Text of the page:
By far the bigger issue working against physical bullion ownership, in my opinion, is the present U.S. tax policy that treats gold and silver bullion as collectibles ... and as such subject to the collectibles capital gains tax rate of 28%. This is a big-time bummer, but in my opinion is still outweighed by the benefits of having some bullion exposure as insurance against some of the worst-case scenarios regarding the USD. That being said, I still view mining stocks and royalty companies as quintessential components of a well-honed precious metals basket.

  • Report this Comment On June 03, 2009, at 6:15 PM, prginww wrote:

    For further discussion, please also find my post on this article at my Motley Fool CAPS blog:

  • Report this Comment On June 05, 2009, at 10:56 AM, prginww wrote:

    another gold bug...funny the chinese laughed yet continue to BUY. The are probably the reason the dollar doesn't get too weak, they are pressuiring us to keep a handle on it. Gold probably will go over 1000 but may be too early as inflation isn't really an issue right now...depends on how far out investors are looking, if they dump gold and buy equities gold could go under 900 again to 875 range ( BUY ) if not and they are patient it may very well do what you say....too many different opinions on gold, some say 2000 other are saying back to 700's? who to believe....?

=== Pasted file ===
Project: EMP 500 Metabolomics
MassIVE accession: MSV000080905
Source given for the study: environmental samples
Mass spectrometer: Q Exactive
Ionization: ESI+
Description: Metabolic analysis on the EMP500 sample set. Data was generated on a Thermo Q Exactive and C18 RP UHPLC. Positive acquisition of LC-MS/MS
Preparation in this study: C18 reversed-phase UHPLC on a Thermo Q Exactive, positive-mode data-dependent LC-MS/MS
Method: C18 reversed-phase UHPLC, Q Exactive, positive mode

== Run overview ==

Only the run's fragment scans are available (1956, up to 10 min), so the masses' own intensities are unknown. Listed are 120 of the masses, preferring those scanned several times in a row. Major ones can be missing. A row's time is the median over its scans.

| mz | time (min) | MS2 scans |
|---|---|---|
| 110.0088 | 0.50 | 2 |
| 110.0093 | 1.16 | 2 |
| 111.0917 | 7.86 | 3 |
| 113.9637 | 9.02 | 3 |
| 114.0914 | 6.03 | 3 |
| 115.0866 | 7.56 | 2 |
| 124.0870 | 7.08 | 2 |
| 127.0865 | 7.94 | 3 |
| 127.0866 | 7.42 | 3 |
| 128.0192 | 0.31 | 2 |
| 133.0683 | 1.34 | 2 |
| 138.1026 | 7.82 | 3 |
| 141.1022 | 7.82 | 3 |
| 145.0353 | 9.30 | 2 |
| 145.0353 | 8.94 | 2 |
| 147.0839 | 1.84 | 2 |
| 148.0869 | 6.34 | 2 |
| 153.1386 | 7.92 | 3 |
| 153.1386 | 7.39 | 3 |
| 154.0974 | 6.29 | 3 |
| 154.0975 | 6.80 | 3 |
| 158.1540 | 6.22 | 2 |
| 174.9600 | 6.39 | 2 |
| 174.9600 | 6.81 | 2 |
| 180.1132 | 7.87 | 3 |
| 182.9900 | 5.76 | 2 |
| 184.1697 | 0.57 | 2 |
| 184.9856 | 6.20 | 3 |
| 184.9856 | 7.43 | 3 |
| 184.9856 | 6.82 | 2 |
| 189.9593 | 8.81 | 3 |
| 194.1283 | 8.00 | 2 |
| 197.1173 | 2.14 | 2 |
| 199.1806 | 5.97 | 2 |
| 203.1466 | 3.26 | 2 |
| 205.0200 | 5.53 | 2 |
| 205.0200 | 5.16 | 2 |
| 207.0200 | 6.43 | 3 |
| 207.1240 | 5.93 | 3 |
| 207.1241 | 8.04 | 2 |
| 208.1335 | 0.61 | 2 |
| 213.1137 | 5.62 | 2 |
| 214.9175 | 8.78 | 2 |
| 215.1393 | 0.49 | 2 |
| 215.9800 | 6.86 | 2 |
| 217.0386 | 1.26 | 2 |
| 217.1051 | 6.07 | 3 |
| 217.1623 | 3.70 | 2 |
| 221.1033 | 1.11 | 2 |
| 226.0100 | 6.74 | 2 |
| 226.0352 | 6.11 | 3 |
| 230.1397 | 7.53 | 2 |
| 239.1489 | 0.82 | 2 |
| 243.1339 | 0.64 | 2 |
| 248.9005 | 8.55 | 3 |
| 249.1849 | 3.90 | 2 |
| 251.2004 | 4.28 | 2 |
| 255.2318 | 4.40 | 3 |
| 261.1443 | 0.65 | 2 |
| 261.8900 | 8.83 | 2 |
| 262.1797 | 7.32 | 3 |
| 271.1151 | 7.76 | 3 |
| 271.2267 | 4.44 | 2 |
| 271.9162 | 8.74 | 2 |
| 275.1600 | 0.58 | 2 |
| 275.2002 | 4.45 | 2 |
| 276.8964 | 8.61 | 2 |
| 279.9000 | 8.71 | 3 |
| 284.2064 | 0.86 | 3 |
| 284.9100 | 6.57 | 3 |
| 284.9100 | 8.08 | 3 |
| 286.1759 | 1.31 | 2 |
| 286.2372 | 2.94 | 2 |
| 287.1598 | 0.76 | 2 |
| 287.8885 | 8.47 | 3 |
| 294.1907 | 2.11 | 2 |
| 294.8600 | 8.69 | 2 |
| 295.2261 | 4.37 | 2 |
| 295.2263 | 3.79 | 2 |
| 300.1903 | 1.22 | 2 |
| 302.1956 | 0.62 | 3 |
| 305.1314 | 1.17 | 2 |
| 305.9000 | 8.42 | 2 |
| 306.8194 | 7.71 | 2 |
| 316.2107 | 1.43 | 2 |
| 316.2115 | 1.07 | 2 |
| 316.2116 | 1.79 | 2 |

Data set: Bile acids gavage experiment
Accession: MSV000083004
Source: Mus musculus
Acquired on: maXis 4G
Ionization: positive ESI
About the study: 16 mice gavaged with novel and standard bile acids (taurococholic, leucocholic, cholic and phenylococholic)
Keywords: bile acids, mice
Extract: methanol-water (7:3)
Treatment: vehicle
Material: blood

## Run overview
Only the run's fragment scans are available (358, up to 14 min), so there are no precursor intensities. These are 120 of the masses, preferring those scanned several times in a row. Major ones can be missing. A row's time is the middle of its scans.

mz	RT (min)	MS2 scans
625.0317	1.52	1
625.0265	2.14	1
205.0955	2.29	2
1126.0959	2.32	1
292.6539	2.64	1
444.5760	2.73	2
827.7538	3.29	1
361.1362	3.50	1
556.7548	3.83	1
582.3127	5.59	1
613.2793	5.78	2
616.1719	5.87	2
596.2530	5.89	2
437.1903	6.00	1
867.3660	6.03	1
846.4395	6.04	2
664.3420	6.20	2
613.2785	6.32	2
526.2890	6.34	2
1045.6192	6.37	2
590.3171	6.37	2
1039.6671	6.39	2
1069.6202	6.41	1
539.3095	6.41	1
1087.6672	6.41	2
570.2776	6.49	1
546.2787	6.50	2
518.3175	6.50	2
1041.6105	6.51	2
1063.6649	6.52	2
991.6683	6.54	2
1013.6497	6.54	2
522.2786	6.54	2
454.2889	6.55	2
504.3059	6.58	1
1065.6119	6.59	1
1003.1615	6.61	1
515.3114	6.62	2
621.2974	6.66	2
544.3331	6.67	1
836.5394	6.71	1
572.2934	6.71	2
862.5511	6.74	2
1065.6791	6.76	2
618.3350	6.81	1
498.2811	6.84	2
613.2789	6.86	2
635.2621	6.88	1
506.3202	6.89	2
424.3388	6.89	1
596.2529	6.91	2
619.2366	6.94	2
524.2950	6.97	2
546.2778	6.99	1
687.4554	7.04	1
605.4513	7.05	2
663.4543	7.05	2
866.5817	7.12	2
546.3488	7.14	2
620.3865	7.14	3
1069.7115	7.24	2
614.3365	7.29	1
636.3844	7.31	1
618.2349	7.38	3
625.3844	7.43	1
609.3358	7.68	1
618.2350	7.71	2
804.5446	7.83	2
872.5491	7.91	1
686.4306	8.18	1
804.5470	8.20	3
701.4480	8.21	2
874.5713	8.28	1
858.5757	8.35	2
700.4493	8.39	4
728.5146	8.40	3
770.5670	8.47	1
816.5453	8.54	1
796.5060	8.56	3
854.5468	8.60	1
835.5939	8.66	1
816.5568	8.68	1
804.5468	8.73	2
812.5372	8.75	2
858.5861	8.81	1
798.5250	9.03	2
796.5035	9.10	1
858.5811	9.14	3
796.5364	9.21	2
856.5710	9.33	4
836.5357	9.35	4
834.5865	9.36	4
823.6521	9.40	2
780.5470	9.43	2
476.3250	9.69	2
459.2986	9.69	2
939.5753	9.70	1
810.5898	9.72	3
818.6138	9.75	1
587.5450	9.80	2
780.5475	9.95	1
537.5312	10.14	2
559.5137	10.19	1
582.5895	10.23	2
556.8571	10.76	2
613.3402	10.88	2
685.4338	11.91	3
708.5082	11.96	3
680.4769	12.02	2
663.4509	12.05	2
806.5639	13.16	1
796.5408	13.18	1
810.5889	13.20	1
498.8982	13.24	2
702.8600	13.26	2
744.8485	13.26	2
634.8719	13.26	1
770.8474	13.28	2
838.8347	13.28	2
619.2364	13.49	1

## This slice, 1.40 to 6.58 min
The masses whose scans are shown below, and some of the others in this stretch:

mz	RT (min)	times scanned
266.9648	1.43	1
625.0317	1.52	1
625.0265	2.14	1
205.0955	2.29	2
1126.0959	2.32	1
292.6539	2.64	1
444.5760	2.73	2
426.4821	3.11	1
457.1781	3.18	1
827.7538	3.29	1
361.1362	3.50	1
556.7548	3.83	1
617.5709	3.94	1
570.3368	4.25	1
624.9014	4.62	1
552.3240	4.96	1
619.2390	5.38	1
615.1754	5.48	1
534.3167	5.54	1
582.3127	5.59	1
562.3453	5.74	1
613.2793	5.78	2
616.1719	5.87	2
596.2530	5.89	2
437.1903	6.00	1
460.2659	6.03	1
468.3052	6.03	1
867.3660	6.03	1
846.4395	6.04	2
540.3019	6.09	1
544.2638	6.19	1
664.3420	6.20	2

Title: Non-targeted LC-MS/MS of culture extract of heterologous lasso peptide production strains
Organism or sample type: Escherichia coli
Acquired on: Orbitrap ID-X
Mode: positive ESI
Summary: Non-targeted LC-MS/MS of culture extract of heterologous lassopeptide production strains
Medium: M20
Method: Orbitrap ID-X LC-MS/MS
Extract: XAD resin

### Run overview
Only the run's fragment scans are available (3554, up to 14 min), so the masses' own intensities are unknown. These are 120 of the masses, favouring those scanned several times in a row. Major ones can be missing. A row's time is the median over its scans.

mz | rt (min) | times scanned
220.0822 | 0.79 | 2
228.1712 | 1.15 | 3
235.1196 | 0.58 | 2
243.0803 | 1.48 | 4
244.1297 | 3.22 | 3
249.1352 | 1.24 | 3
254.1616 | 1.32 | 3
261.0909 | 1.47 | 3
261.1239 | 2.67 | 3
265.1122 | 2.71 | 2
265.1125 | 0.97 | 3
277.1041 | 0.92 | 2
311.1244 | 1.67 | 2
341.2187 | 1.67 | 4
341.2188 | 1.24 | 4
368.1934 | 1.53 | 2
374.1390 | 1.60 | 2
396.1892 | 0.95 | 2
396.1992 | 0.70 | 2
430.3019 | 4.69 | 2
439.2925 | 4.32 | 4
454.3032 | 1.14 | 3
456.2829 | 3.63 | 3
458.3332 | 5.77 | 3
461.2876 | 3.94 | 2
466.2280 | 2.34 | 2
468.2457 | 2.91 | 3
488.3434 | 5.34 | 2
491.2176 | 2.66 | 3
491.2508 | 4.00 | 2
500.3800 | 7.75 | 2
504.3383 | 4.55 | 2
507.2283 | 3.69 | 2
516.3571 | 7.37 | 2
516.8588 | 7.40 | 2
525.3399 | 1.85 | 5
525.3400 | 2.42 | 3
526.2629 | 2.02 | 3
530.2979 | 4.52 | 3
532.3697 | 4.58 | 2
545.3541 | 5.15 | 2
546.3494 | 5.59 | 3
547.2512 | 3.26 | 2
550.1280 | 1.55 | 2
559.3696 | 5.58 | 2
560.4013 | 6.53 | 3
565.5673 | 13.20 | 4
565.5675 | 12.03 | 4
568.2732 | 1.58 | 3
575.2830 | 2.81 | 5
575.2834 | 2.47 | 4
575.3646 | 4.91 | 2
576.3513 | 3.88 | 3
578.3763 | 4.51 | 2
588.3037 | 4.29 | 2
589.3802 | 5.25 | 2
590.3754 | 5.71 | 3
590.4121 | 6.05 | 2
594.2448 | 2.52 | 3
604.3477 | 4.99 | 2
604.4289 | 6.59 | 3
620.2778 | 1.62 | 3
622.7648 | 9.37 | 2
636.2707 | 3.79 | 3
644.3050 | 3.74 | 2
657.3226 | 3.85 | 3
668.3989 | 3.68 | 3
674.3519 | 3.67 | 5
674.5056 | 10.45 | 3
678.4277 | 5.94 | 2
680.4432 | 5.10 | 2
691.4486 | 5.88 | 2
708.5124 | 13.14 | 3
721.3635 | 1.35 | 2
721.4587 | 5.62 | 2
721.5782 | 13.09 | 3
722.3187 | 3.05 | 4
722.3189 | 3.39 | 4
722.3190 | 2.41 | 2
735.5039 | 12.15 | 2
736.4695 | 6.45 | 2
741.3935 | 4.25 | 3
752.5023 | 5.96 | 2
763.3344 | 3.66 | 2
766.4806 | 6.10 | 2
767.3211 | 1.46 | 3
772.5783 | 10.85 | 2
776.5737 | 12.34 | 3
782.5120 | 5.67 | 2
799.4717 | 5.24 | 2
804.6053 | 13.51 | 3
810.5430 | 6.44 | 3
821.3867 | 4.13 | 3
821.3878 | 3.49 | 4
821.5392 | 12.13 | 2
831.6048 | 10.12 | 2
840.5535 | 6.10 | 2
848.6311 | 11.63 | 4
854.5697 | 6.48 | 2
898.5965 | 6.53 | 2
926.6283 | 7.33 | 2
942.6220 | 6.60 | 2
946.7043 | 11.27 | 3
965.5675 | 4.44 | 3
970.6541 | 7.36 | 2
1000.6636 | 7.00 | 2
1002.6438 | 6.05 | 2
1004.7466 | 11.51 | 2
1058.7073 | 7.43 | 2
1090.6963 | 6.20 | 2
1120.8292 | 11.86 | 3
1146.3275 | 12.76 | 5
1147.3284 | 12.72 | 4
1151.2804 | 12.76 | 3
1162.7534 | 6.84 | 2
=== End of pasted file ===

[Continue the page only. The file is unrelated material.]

I bought Yamana gold in the 3's brainer but sold in the 9's and it was around 11.75 last I still cant complain about a near triple

  • Report this Comment On June 05, 2009, at 10:56 AM, prginww wrote:

    spell check! lol

  • Report this Comment On June 05, 2009, at 11:02 AM, prginww wrote:

    Gold bugs have been screaming this for 2 years:

    8. Gold remains cheap

    Then-Fed Chairman Paul Volcker faced some tough challenges containing inflation in the late 1970s, but in terms of scale, his predicament was undeniably tame compared to the pickle we're in today. And yet, gold remains more than 50% below the inflation-adjusted peak from 1980. Given the fundamental deterioration of the dollar's outlook over the past year, I consider gold primed to establish last year's high above $1,000 as a new long-term floor.

    Yet Gold can never seem to sustain itself at $1000 an ounce..mayeb this year it will, but makes one wary buying near $10000

  • Report this Comment On June 07, 2009, at 9:51 AM, prginww wrote:

    I totally agree with all of your reasons that gold should be part of anyone's investment portfolio.It makes total sense. However, I do not see these reasons compelling enough to sell the ranch and buy gold. We are approaching $1,000 and ounce for the third time in history.Given today's uncertainties there are also risks. Therefore, gold should be part of a well-balanced, diversified portfolio offering a mixture of equities, bonds, international, and cash.

  • Report this Comment On June 08, 2009, at 9:37 AM, prginww wrote: